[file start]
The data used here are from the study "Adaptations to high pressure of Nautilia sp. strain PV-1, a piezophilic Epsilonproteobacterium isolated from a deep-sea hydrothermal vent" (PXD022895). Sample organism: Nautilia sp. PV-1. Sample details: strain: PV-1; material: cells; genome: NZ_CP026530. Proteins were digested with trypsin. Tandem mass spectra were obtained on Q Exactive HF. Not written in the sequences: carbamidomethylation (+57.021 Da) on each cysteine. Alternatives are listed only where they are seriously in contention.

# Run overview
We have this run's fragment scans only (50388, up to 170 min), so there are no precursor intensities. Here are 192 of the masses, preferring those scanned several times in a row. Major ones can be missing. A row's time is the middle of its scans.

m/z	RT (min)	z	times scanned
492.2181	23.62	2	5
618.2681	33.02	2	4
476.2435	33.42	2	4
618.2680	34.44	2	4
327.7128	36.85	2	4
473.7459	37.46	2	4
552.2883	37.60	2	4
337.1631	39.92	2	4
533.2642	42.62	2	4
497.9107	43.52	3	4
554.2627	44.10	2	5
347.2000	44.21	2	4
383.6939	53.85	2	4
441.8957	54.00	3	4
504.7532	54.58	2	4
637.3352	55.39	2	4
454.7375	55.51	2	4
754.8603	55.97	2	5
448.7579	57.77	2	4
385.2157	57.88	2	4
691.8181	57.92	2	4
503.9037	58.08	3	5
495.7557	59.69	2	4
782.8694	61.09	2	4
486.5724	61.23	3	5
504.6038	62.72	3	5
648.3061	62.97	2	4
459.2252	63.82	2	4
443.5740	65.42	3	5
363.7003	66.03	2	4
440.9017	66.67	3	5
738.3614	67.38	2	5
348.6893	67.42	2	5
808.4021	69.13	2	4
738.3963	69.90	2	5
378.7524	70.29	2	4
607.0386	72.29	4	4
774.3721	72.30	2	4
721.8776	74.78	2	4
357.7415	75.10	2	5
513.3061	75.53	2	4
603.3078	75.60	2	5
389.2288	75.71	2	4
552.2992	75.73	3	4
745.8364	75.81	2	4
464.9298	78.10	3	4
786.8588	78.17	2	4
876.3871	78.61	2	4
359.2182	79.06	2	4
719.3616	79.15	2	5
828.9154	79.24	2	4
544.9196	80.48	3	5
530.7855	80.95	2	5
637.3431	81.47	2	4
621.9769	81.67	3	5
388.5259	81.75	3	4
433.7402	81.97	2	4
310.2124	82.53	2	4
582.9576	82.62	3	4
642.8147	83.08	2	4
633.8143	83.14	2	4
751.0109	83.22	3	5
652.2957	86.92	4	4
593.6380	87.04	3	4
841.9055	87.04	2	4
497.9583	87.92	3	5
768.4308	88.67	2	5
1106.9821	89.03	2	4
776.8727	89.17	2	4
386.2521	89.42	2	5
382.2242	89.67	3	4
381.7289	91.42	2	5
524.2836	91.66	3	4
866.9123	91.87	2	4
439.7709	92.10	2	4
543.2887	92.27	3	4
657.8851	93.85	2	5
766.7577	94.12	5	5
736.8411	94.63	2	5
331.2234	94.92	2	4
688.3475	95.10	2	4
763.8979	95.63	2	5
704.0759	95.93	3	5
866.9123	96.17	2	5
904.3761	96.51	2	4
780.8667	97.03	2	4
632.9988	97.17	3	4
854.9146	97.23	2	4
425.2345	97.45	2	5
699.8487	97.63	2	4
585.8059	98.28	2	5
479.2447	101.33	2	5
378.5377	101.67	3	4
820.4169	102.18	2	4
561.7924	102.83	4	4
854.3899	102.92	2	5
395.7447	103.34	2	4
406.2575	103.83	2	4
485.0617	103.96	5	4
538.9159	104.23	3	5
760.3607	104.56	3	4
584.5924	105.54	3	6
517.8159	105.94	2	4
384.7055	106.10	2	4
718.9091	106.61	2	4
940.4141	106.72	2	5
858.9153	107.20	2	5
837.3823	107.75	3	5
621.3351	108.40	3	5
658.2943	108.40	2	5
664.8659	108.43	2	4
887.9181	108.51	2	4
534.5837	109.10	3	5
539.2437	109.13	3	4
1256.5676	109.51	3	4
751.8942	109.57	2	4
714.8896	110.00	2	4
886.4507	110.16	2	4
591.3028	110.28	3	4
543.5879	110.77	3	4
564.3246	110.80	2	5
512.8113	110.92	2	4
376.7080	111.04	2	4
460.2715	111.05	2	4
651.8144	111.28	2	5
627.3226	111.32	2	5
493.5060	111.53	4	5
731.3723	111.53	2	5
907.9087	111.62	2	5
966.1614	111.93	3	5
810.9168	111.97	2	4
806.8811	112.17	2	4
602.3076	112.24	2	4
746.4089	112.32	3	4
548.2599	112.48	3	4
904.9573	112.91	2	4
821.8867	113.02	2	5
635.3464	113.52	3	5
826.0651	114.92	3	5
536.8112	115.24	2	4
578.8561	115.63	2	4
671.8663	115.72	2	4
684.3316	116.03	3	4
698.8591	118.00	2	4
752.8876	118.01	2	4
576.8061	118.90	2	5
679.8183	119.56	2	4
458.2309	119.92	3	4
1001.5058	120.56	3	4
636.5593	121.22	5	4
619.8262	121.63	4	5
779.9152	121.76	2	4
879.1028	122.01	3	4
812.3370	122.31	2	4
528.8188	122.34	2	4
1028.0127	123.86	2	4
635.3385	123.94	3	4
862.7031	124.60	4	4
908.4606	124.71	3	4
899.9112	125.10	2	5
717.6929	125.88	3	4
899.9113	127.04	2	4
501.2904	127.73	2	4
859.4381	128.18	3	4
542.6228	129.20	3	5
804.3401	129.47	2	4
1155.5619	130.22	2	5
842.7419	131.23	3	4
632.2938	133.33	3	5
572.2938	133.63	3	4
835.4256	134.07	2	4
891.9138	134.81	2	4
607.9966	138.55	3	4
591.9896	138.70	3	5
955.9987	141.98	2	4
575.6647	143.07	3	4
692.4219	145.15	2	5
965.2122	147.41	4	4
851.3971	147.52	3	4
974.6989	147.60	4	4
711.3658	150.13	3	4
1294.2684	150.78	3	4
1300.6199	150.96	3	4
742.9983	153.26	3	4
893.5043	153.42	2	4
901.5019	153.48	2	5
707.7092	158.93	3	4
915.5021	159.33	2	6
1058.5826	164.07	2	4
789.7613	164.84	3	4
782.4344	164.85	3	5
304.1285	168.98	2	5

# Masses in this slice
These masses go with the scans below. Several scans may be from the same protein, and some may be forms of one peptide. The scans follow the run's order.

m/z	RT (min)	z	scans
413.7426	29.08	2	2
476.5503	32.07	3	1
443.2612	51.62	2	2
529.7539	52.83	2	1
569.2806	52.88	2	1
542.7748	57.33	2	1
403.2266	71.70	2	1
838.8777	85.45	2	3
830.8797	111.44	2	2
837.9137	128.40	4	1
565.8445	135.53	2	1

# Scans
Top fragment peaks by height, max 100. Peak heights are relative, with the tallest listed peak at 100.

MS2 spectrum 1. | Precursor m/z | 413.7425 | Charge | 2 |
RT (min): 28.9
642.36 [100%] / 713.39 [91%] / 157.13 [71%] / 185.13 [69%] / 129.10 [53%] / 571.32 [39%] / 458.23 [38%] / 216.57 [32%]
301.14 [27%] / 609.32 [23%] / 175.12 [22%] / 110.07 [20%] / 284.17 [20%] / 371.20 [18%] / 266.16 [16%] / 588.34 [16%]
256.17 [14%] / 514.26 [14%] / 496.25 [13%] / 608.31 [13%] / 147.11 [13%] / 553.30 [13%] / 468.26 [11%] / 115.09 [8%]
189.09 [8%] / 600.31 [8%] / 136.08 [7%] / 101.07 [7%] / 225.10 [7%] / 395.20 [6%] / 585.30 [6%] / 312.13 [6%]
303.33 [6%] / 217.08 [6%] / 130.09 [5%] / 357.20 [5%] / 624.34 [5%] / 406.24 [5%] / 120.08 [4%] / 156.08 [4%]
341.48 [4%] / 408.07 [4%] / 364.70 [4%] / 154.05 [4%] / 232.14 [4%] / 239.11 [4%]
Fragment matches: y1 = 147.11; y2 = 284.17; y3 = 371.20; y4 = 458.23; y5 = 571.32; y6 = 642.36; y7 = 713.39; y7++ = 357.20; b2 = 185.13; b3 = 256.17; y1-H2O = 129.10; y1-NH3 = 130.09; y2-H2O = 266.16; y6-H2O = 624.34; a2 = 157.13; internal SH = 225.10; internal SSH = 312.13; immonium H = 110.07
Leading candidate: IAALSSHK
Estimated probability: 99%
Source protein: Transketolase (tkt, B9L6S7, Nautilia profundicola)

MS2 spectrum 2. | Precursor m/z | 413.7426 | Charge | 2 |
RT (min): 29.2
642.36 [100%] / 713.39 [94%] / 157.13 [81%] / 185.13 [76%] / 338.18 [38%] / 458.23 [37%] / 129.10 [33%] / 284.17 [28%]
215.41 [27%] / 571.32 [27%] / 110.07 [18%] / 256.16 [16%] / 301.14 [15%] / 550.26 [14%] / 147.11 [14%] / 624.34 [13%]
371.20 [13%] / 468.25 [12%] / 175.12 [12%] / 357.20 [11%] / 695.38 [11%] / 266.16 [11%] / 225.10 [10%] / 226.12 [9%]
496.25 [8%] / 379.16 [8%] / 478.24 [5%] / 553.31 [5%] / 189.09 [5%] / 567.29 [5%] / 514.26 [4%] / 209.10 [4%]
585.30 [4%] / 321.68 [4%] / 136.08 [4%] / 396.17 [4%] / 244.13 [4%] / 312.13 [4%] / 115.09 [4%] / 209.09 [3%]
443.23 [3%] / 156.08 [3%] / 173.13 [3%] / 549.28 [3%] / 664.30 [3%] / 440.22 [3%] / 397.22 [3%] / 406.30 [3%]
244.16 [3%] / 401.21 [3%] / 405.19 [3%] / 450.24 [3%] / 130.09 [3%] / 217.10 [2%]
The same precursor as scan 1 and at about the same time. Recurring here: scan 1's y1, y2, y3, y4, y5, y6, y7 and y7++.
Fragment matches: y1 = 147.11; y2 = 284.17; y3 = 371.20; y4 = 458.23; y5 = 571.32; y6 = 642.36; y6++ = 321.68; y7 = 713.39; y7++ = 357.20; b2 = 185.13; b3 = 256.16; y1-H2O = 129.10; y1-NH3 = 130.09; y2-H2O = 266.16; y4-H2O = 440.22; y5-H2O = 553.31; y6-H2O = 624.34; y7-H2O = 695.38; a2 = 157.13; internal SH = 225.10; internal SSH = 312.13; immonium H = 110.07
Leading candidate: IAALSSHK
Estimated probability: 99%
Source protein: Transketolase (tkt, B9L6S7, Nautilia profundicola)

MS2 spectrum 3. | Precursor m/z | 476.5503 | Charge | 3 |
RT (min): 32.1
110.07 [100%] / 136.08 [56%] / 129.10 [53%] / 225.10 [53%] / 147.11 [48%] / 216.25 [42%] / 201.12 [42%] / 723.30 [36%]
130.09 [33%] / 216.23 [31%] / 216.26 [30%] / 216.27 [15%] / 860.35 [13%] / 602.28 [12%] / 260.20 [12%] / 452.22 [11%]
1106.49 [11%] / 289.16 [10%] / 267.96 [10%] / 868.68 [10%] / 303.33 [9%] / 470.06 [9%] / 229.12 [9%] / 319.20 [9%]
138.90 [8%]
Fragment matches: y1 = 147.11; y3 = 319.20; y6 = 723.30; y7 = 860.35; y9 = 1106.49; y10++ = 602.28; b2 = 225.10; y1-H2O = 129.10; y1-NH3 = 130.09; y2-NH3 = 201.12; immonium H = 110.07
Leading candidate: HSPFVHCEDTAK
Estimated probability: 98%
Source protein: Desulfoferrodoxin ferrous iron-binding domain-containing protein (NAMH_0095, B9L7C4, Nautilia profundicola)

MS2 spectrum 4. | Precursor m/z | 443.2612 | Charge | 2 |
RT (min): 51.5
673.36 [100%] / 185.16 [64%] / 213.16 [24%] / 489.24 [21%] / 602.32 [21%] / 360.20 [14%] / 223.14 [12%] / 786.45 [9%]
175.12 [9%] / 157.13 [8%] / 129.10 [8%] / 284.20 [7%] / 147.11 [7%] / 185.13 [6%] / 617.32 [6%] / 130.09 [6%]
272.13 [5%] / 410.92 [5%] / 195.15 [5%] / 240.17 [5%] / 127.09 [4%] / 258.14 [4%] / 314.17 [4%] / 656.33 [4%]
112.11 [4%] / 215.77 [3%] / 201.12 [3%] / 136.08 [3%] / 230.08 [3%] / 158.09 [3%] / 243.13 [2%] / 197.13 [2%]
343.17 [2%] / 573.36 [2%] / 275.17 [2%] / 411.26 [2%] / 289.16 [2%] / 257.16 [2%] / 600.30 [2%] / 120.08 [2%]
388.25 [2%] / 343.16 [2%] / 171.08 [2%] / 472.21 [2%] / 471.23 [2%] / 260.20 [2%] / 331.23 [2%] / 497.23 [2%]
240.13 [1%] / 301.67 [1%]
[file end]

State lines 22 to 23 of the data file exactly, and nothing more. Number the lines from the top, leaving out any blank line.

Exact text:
754.8603	55.97	2	5
448.7579	57.77	2	4